Imagine if you will, as a 12-year-old girl you get to go see Hannah Montana and the Jonas Brothers. This was me, about 11 years ago. Hannah Montana was still fresh on the Disney Channel scene, and the Jonas Brothers were just barely a blip yet. I still loved them, convinced that getting to see them in concert would jumpstart my relationship with Joe Jonas. In hindsight, that was problematic.
It was a beautiful show, full of that bubbly Disney pop that, at the time, was good music to me. My sister was there, obviously because she is a good sister, and my mother was there too. Miley played all of the hits from the show, and the Jonas Brothers didn’t disappoint, playing the few songs that they had written at that point. I remember the music was so loud, I was afraid I was going to go deaf. I didn’t go deaf, but vowed to never return to a concert unless it was an artist I really, really loved.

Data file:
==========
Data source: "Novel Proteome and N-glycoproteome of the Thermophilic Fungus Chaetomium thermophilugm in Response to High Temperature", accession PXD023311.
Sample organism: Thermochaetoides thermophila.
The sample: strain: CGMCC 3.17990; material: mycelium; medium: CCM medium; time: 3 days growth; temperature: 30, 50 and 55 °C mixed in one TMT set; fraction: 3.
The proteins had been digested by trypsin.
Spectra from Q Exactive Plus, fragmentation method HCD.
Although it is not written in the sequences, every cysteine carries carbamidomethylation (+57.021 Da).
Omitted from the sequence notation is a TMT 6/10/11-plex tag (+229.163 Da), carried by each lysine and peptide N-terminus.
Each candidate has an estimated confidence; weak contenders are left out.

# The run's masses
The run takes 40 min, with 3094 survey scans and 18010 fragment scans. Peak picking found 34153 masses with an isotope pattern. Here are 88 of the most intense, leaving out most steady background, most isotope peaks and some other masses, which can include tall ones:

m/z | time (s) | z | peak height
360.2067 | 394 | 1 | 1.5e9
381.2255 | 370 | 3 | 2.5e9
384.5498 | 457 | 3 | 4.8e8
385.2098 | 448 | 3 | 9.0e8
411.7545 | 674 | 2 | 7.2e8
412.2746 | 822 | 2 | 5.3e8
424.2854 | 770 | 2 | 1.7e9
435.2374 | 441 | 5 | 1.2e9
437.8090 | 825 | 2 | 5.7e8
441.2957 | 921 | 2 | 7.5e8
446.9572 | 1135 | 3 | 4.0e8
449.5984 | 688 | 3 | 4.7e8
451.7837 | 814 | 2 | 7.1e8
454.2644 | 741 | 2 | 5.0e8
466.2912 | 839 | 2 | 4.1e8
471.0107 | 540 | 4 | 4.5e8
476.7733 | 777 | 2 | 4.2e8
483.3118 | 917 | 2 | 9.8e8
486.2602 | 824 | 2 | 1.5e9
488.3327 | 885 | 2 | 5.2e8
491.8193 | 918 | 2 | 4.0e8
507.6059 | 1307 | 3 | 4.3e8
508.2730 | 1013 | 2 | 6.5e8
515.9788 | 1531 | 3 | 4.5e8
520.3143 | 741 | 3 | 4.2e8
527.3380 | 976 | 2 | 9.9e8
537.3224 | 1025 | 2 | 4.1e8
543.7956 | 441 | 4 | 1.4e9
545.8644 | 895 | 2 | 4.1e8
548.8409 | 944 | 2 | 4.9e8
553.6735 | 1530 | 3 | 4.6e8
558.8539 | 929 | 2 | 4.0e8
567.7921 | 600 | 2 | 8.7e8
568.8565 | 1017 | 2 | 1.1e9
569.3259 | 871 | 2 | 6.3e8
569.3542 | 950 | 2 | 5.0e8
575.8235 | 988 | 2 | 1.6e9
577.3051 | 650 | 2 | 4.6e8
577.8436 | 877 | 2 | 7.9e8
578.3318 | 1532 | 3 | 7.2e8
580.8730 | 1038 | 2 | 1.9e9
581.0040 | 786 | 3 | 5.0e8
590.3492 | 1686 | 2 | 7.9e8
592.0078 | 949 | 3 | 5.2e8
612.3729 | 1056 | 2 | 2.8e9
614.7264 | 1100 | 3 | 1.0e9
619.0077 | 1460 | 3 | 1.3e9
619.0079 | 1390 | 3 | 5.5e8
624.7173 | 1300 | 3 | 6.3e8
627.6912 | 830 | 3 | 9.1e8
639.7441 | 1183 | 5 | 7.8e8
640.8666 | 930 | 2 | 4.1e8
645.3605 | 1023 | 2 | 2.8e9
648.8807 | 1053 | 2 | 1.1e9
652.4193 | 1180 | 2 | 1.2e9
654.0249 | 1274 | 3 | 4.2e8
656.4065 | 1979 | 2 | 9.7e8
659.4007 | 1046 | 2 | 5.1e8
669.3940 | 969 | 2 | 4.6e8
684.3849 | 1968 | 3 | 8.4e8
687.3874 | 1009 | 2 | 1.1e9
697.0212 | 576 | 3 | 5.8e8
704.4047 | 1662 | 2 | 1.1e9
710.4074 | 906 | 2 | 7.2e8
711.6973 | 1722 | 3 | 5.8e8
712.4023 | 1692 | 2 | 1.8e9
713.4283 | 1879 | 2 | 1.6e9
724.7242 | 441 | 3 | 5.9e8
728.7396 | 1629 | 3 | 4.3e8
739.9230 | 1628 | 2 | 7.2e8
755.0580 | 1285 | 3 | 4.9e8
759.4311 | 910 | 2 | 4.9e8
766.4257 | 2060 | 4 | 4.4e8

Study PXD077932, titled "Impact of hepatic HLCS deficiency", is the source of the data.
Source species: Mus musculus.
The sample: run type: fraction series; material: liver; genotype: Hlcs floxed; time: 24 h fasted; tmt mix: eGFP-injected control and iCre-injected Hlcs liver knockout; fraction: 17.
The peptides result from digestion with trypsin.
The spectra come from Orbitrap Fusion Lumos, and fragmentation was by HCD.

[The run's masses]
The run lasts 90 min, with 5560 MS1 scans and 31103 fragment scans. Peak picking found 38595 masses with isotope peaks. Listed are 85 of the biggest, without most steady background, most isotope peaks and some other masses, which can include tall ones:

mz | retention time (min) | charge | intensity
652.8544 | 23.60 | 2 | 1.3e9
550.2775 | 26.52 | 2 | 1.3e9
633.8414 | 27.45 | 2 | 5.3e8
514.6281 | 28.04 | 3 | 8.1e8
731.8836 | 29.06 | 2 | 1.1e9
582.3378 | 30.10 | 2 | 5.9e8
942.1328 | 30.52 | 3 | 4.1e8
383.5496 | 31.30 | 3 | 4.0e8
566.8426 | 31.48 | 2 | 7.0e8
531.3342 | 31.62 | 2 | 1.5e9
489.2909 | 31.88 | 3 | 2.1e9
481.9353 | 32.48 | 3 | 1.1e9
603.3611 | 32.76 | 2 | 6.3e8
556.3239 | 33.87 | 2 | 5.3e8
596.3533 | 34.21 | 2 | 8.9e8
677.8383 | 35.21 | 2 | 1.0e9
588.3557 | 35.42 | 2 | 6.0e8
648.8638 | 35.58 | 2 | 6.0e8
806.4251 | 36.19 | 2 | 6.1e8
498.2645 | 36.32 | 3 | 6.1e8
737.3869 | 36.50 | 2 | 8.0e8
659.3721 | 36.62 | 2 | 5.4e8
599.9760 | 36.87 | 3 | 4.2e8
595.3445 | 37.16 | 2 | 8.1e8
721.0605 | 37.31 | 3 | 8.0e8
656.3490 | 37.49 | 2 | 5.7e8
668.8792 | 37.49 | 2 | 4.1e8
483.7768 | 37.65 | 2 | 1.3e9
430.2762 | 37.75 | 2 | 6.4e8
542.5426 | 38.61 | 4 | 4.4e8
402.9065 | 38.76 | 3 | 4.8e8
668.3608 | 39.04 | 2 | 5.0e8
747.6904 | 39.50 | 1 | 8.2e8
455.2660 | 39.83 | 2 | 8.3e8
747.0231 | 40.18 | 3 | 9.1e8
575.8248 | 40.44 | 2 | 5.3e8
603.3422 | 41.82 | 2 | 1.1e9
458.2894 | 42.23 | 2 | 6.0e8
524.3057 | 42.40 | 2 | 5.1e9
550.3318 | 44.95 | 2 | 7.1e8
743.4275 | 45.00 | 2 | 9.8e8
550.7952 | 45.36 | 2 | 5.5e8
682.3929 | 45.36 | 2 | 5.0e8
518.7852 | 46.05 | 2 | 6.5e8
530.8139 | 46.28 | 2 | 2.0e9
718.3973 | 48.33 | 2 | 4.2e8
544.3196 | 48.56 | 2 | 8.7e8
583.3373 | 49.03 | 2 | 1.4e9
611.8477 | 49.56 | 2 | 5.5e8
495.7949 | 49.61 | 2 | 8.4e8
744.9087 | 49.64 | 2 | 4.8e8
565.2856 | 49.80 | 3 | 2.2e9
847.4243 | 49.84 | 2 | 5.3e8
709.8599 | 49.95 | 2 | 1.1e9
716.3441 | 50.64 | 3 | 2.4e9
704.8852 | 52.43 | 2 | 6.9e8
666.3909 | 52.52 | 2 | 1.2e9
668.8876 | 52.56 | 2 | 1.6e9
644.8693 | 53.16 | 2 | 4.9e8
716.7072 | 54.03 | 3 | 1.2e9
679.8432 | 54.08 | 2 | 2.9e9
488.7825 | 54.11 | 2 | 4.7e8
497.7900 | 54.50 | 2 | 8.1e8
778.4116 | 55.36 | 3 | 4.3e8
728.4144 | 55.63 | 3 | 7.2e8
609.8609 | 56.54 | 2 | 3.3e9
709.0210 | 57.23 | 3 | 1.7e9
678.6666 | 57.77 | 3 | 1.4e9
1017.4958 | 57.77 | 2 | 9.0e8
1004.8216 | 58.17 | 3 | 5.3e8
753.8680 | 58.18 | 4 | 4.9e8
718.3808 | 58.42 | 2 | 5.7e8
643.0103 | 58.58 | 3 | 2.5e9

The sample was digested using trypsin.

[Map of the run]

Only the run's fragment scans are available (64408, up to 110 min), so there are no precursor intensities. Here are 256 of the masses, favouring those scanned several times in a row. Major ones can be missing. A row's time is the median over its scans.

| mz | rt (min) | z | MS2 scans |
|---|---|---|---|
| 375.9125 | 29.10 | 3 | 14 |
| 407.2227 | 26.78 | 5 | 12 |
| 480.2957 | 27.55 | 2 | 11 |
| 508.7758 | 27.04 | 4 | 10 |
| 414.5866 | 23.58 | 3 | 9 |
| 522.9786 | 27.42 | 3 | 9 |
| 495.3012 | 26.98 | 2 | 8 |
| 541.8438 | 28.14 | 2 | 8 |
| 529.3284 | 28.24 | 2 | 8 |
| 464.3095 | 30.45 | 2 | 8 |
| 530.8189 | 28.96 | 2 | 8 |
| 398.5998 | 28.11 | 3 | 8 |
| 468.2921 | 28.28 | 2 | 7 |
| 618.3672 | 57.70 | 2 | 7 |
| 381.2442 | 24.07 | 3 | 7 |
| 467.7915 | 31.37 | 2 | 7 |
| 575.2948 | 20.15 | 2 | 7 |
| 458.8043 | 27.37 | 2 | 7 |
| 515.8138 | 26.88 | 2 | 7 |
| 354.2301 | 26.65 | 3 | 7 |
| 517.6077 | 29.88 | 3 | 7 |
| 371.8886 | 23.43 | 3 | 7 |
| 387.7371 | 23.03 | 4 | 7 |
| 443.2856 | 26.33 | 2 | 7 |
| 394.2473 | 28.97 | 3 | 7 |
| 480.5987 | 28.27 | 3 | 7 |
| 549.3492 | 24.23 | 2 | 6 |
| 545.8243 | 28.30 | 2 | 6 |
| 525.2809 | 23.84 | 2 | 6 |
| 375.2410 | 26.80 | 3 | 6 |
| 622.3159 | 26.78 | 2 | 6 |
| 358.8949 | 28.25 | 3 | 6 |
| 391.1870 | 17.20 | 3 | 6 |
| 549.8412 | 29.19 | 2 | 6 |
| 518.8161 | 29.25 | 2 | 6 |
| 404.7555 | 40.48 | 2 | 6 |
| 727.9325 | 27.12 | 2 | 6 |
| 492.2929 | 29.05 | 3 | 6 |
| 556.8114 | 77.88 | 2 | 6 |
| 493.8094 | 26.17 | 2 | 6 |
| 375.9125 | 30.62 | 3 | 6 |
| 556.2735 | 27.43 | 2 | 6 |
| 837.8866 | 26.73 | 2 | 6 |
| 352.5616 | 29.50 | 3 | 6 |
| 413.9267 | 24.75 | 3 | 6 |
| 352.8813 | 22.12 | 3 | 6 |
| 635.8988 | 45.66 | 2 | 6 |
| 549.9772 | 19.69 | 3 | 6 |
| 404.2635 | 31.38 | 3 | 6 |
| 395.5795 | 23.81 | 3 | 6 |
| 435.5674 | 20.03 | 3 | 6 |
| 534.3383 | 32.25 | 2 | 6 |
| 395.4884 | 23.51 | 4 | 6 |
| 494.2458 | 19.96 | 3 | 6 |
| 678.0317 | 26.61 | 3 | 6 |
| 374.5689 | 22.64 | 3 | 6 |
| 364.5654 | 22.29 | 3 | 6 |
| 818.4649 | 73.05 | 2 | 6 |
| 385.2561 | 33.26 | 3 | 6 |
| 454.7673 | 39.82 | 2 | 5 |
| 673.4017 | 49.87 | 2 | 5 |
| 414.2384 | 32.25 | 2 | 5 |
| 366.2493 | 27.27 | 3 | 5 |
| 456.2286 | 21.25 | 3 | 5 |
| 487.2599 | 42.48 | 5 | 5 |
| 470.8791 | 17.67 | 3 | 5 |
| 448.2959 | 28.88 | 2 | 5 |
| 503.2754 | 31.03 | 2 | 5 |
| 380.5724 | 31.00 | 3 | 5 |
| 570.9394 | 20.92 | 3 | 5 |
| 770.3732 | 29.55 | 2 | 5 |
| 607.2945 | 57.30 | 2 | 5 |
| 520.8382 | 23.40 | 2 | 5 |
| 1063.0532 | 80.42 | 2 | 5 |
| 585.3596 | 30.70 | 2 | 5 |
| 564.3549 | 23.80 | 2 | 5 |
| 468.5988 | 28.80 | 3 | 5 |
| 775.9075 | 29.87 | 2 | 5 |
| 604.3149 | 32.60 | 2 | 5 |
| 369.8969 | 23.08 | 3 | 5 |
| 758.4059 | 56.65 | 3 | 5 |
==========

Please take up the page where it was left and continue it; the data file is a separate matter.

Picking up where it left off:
My Chemical Romance
The Cleveland Agora—April 2008
Although I never looked like I was part of “the scene,” I listened to that angsty emo music of the 2000s as a preteen in middle school. My gateway band was My Chemical Romance, and as my friends and I pored over copies of Alternative Press (full circle moment: the magazine that I actually interned at last summer), we realized we had to see them live; however, it was no easy feat. The show had been possibly sold out, and tickets were becoming harder to find—this was “The Black Parade Tour” after all, which was the pinnacle of MCR’s career as a band. Spoiler: we got tickets.